Pregnancy and the Flu Vaccine
Every winter, between November and April, people living in the Northern Hemisphere are faced with the flu season. Although the peak time for the flu is generally from late December to early March, people are encouraged to start getting their flu vaccine as early as October. However, when you are pregnant, you may be reluctant to get a flu shot. After all, you’re told to stay away from practically every other kind of medicine during this time, why should flu shots be any different? Because getting a flu vaccine may just save your life.
What is the Flu?
Influenza, commonly known as the flu, is a virus that affects the respiratory tract. It is not the same as a cold. It is also not related to the stomach flu. In fact, stomach flu is a bit of a misnomer since the flu in no way affects the stomach or intestines. While some people, especially children, may feel nauseous or experience vomiting or diarrhea when they have the flu, generally these "stomach flu" symptoms are related to some other type of virus, bacteria or parasite.
Typical flu symptoms include:
- Nasal Congestion
- Sore Throat
- Aching Muscles
- Severe Fatigue
The Centers for Disease Control and Prevention estimate that as much as 20% of the U.S. population gets infected with the influenza virus every year. Of these, more than 200,000 people will be hospitalized while 36,000 will die. Since the flu is a virus, antibiotics will not help. The best flu remedies are bed rest and drinking lots of liquids. However, your best method of flu prevention is getting the influenza vaccine.
Because the strain of influenza virus changes every year, it is necessary to get a flu shot annually. A flu vaccination, although not a permanent vaccine, will help lower a person’s chance of catching the flu each season by 80%. Those people who do manage to catch the flu virus despite getting their shot will likely experience fewer and milder symptoms.
The most common flu shot side effects include soreness or swelling at the point of injection, headache and a low-grade fever. However, these symptoms usually don’t last for more than a day.
Although it is recommended that everyone get a flu vaccine every year, it may be necessary for you to avoid getting a flu shot if you:
- Have had an adverse reaction to a flu shot before
- Have a fever
- Are severely allergic to eggs or egg products (the ingredients for the flu shot are grown inside eggs)
Pregnant women are considered to be in the high-risk group of those most vulnerable to getting the flu and are strongly urged to get a flu shot, especially if you have an increased risk of pregnancy complications due to a medical condition. While some doctors may avoid administering a vaccine to a woman who is very early in her first trimester, it is generally thought to be safe to receive the vaccine at any point during pregnancy.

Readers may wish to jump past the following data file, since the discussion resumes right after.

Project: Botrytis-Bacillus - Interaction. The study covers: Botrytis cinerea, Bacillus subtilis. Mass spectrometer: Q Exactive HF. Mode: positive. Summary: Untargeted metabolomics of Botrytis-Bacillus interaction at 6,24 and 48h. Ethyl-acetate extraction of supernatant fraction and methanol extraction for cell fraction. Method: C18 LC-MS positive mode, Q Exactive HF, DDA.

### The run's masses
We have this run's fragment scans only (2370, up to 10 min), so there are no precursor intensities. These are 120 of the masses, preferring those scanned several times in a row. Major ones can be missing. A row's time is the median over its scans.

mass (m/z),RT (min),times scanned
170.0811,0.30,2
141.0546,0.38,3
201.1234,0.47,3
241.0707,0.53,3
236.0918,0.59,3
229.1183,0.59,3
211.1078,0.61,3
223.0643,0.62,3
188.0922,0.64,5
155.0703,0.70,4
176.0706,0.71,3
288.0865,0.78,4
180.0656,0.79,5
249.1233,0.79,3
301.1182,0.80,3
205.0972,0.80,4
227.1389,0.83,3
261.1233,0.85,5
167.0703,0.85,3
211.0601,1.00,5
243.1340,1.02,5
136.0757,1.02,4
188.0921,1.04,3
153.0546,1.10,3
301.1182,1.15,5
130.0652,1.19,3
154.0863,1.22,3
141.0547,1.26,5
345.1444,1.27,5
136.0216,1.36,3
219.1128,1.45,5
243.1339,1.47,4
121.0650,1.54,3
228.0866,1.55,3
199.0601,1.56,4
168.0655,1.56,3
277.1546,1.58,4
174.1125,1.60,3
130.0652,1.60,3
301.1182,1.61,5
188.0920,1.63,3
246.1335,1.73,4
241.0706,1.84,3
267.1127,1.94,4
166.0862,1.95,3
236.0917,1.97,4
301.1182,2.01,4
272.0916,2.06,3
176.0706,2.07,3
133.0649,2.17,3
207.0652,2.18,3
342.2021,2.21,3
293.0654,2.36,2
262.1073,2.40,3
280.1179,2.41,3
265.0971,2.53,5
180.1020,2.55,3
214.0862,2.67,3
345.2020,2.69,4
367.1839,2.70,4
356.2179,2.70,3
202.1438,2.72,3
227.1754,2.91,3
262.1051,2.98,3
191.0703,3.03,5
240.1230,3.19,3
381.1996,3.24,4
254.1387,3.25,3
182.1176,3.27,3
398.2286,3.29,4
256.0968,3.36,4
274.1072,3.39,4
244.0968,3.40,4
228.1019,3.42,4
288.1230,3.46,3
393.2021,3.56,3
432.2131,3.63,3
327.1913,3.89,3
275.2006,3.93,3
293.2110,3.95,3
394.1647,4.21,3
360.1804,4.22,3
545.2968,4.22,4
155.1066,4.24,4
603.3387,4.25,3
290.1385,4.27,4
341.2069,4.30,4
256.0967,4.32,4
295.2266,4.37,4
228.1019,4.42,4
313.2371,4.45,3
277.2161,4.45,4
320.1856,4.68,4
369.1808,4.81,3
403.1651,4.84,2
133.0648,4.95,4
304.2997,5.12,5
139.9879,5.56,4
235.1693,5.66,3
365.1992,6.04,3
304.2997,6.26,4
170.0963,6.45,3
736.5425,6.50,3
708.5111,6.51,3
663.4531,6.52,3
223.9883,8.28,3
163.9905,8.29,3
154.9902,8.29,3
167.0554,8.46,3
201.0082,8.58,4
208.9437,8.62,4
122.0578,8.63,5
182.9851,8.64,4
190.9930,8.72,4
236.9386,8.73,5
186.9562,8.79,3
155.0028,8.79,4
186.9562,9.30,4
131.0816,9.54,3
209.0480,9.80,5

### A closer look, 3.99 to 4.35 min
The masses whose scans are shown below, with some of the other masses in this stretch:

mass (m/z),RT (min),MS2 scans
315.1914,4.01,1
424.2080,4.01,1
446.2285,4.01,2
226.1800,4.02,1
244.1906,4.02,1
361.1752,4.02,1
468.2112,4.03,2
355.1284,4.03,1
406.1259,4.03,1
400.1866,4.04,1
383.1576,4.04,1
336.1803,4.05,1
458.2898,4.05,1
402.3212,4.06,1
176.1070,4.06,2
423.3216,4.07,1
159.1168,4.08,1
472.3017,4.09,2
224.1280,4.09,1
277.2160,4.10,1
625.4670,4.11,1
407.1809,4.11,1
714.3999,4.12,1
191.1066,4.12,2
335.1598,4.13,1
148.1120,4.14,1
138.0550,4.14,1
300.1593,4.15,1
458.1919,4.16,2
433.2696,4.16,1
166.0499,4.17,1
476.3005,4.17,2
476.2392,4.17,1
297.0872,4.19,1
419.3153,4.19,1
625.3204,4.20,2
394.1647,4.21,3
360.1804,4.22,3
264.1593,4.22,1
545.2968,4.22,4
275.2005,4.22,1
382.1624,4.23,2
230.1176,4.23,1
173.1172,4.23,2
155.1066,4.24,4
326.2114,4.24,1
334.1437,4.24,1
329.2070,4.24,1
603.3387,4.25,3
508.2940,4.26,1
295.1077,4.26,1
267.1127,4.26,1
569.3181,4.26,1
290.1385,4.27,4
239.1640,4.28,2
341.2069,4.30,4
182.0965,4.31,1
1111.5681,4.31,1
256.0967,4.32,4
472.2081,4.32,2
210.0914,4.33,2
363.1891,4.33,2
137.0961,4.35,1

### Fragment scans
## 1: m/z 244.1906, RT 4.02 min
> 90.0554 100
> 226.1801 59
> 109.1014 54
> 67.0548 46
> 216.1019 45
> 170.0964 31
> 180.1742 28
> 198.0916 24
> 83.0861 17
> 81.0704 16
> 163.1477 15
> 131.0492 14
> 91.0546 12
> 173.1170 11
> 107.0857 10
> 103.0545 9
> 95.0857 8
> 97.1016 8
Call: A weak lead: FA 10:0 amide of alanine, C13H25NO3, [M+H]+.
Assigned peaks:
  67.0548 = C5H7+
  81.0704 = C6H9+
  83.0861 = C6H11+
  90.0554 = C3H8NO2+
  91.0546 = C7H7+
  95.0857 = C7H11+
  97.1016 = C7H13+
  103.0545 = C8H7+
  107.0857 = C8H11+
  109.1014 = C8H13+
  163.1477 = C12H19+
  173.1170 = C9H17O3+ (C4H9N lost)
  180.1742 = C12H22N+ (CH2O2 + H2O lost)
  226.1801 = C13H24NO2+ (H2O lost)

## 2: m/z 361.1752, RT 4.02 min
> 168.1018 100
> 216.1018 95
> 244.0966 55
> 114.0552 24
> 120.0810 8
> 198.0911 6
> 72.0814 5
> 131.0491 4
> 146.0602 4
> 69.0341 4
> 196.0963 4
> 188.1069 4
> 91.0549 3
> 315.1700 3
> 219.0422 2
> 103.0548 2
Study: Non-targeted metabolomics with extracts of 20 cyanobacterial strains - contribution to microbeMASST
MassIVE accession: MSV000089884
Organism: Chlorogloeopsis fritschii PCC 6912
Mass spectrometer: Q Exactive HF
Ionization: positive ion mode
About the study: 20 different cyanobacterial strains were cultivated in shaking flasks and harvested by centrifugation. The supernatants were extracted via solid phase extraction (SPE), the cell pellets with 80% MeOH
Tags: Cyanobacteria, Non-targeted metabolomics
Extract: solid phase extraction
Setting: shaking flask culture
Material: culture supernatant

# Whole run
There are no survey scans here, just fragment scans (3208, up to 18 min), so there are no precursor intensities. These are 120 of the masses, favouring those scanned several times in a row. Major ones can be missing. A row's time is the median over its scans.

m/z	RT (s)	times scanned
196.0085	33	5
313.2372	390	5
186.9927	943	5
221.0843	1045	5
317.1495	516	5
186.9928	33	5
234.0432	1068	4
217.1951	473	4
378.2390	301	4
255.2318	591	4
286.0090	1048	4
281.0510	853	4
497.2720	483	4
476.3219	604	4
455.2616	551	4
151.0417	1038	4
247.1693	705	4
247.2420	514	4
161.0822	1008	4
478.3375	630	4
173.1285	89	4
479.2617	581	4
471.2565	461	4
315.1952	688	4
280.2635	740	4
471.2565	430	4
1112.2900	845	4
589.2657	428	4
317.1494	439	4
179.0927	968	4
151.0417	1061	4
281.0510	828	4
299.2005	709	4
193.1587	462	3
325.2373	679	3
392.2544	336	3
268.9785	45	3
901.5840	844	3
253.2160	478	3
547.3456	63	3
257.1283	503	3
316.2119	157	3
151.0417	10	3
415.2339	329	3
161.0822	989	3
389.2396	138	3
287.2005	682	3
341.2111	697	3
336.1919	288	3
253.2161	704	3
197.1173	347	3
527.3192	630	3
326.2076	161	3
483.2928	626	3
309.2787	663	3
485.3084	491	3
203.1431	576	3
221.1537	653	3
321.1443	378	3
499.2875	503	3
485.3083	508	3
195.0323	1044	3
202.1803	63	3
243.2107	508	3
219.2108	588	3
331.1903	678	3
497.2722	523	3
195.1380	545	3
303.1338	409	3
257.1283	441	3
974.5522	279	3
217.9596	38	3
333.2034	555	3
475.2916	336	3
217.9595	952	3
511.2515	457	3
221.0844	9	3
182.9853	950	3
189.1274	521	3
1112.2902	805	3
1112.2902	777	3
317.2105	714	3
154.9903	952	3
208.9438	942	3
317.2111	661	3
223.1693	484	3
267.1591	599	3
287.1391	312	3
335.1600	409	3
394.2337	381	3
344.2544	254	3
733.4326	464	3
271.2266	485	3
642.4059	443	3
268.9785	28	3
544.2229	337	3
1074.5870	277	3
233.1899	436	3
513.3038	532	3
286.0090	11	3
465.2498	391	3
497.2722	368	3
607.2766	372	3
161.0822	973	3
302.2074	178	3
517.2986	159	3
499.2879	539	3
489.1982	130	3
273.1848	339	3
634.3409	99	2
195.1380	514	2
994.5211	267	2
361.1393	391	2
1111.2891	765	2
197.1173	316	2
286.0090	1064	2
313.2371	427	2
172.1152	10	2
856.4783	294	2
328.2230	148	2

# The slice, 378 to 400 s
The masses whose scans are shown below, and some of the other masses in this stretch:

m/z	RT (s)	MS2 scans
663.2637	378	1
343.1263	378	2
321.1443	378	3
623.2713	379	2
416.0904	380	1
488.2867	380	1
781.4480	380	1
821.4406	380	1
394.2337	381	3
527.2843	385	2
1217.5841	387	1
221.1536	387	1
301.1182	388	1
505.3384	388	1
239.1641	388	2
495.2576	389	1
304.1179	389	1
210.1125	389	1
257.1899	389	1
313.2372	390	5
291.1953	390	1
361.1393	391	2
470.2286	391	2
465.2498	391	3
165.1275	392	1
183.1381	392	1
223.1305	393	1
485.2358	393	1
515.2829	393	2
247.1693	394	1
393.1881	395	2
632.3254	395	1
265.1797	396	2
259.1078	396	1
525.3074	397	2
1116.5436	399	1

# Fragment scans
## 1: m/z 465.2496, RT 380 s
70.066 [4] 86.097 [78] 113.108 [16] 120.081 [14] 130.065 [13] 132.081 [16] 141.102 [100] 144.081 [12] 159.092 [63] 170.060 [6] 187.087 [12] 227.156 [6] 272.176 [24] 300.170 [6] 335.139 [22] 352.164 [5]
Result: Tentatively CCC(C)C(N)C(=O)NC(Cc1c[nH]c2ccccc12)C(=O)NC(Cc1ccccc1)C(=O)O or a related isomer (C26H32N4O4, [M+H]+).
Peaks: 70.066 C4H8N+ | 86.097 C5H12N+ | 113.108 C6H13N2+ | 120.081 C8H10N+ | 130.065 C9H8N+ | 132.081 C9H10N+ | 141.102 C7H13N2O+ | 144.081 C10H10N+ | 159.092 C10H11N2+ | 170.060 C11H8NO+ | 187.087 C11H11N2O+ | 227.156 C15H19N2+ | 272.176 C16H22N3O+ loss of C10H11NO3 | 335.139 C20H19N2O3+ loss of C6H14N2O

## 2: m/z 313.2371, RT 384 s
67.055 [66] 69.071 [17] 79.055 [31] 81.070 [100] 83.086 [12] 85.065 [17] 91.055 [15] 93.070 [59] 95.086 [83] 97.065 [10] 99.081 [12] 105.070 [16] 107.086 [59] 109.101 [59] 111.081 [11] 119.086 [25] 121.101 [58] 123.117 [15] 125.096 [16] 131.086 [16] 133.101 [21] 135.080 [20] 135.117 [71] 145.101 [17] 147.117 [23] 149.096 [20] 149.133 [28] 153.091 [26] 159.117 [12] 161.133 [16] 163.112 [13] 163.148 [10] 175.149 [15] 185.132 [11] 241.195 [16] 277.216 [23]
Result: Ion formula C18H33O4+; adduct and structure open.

Pregnant women have been found to have an increased risk of death or severe complications if they contract the flu during pregnancy. Although the general risk of death from the flu is quite low, one study showed that pregnant women have a nine times greater risk of death from flu compared to other adults. Additionally, since pregnant women have a weakened immune system, there is a greater chance of pneumonia or bronchitis developing. Even if you do not develop complications from your flu, your flu symptoms are much more likely to last longer if you are pregnant.
But what about your baby?
Generally speaking, the average flu won’t harm an unborn child. However, if your condition were to become serious, then there could be a chance of a miscarriage or preterm labor occurring. Once your baby is born, your constant close contact with your child will make your baby more susceptible to catching the flu. However, the flu virus is not thought to pass through breast milk.
While the flu shot is believed to be completely safe for both pregnant and breastfeeding women, FluMist, a nasal spray flu vaccine, is not. Unlike the flu shot, which contains killed flu virus, FluMist contains the live flu virus, thereby increasing your chances of catching the flu from the vaccine.
Preventing the Flu
Here are some things you can do to help lower your risk of catching or spreading the flu virus:
- Avoid large crowds whenever possible
- Wash your hands regularly
- When you cough or sneeze, be sure to cover your mouth and nose with a tissue
- Don’t pick up used tissues
- Avoid sharing cups and utensils
- If you do have the flu, stay home to avoid infecting others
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